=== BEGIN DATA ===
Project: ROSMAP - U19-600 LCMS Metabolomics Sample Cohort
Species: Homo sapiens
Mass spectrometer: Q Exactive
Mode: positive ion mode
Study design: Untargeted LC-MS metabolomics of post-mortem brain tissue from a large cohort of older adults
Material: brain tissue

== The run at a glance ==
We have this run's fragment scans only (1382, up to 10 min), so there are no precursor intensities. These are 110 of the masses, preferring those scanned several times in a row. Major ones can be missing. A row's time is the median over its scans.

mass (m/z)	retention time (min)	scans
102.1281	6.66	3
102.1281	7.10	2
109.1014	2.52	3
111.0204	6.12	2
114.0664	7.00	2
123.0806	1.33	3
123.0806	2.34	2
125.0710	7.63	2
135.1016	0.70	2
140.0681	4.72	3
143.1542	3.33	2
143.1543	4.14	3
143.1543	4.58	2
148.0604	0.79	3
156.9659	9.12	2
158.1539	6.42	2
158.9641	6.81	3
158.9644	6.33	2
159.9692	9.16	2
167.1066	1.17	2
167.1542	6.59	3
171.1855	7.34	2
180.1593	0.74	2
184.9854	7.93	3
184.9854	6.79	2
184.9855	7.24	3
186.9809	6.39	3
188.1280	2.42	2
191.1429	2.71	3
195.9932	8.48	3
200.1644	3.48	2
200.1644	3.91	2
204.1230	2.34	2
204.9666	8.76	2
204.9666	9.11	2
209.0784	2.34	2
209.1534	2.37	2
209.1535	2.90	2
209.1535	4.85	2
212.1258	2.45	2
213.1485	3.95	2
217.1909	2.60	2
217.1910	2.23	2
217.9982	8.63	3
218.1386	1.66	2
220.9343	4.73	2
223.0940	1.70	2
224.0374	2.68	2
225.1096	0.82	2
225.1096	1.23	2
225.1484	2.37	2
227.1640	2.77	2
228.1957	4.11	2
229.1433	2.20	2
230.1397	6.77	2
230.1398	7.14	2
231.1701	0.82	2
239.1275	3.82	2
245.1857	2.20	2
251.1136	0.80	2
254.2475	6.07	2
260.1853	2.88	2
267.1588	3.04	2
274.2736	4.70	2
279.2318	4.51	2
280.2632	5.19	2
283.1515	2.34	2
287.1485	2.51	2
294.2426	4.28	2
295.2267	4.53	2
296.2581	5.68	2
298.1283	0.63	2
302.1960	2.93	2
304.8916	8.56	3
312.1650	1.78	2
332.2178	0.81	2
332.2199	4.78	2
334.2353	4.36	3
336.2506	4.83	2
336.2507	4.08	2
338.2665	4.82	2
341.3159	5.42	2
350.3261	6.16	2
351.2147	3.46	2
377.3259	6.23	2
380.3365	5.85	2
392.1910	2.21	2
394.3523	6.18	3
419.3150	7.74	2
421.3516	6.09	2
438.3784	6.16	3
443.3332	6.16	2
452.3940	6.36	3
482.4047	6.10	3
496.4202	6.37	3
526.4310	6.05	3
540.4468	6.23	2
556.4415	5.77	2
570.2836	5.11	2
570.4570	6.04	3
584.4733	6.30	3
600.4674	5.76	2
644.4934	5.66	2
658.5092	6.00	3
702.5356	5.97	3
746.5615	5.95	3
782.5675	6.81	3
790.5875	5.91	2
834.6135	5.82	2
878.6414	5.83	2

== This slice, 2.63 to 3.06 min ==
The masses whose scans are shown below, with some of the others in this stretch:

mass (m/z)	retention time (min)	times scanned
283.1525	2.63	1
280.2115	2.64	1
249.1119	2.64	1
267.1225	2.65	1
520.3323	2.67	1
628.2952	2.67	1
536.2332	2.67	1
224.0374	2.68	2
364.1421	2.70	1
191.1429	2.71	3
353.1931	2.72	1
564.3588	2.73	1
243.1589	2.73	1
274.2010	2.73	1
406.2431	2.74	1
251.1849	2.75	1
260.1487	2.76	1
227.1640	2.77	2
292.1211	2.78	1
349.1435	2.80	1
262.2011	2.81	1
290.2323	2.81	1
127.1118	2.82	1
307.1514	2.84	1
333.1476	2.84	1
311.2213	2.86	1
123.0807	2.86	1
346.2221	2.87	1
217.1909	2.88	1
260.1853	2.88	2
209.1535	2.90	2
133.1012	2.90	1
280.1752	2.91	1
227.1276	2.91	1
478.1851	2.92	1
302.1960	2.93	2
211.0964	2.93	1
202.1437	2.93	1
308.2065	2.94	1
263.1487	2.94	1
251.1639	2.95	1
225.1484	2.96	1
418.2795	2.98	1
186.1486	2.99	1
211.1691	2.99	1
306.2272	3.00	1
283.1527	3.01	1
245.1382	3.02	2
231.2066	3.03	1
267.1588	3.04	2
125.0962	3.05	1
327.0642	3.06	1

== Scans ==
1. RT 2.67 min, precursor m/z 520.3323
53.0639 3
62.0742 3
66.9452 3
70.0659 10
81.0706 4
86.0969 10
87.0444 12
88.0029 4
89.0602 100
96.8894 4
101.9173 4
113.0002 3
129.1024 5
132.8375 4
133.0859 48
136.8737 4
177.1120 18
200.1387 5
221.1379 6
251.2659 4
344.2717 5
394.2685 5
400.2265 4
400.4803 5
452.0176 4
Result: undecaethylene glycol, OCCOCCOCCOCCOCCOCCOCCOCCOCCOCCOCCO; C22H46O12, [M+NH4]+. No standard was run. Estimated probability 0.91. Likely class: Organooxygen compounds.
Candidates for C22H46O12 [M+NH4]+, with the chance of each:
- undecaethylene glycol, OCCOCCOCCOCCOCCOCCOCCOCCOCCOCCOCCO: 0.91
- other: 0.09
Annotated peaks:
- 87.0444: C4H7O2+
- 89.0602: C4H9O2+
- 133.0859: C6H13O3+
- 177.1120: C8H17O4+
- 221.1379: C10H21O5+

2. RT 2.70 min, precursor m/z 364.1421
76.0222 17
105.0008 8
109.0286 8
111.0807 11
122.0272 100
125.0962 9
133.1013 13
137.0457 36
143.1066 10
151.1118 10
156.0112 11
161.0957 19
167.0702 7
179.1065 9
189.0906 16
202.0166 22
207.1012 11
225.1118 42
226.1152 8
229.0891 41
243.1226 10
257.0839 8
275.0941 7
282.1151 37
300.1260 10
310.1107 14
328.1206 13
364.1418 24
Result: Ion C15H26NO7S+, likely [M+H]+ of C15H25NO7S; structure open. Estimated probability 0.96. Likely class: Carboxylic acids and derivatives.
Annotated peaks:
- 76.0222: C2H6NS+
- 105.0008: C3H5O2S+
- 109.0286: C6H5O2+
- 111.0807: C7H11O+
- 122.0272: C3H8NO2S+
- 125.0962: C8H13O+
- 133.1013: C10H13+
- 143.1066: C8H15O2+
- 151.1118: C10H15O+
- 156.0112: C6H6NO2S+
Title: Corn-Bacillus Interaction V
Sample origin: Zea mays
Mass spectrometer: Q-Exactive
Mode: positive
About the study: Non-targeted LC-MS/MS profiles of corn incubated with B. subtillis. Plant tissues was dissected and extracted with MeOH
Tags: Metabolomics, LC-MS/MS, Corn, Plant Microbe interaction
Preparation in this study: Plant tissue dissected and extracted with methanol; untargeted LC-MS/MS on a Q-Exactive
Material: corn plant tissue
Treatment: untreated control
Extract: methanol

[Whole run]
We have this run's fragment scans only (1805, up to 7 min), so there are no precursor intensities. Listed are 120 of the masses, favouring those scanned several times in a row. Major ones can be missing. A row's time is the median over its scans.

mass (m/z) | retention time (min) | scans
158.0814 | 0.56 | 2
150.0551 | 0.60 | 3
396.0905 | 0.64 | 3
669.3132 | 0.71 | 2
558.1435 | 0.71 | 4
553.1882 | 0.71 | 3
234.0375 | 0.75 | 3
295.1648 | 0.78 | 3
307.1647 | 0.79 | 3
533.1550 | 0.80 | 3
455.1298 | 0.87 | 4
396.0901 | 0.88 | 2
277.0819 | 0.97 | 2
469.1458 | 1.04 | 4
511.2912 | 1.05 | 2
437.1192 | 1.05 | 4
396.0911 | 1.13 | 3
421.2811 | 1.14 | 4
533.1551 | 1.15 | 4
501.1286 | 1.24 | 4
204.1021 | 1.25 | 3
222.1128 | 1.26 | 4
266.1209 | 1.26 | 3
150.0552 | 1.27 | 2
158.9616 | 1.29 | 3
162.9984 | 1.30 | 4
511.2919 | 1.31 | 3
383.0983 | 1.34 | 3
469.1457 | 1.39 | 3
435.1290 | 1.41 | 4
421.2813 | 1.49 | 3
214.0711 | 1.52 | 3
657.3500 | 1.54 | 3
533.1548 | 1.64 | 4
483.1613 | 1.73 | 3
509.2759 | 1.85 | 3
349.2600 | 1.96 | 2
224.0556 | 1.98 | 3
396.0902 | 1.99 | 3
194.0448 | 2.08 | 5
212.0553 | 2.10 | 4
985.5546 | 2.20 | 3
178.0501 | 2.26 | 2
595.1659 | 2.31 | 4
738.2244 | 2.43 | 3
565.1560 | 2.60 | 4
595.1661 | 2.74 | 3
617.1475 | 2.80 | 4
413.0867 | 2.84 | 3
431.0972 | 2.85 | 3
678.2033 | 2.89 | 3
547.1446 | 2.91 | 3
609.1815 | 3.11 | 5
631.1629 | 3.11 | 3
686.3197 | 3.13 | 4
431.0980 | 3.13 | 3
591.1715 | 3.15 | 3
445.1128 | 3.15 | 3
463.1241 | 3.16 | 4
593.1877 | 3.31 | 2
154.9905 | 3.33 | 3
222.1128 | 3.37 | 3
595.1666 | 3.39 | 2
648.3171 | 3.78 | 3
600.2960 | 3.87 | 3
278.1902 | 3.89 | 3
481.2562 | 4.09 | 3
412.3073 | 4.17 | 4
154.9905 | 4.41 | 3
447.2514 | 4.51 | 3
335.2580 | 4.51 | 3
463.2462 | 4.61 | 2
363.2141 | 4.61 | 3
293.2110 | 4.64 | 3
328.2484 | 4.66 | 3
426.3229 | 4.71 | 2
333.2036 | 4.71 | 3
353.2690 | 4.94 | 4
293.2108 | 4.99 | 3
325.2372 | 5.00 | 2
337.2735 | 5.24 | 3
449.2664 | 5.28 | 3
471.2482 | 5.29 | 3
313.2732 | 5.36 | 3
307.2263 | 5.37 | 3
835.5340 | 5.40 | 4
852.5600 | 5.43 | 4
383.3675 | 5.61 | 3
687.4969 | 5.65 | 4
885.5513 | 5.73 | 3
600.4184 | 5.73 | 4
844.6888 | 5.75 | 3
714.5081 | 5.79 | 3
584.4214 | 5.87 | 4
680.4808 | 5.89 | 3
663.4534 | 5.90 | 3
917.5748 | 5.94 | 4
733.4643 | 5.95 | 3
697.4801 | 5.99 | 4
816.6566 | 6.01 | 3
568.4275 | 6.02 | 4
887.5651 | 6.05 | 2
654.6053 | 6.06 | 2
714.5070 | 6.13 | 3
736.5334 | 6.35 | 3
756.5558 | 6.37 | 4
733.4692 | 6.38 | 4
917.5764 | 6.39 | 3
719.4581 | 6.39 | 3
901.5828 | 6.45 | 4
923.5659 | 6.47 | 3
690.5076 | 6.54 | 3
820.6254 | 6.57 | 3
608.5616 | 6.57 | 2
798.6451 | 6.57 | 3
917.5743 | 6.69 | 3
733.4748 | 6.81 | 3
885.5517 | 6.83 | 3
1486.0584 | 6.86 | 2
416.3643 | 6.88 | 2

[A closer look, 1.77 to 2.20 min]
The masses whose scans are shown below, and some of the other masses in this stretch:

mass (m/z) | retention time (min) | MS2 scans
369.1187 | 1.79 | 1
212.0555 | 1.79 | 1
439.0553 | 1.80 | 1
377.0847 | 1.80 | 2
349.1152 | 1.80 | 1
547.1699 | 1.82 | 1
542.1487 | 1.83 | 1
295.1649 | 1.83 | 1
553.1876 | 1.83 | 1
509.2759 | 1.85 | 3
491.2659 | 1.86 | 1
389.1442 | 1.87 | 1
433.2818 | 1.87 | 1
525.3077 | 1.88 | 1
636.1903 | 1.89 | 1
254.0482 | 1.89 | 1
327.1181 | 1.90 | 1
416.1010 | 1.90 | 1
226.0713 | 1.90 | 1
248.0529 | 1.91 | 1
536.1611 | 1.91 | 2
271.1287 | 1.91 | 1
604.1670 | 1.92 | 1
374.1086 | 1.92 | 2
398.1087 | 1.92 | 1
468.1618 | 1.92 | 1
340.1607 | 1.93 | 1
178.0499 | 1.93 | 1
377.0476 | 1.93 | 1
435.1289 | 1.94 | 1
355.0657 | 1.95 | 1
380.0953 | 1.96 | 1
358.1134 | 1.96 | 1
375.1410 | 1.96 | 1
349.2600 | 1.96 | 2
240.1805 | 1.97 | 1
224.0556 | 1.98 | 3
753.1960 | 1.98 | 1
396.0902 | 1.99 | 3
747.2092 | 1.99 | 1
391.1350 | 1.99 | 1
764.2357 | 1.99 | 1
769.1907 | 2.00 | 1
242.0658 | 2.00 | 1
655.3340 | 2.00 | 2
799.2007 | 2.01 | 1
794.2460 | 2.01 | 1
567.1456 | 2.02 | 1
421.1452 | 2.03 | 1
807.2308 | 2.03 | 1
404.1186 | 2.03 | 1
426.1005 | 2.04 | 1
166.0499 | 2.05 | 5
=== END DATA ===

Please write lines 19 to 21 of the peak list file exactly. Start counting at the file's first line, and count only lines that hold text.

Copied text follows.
140.0681	4.72	3
143.1542	3.33	2
143.1543	4.14	3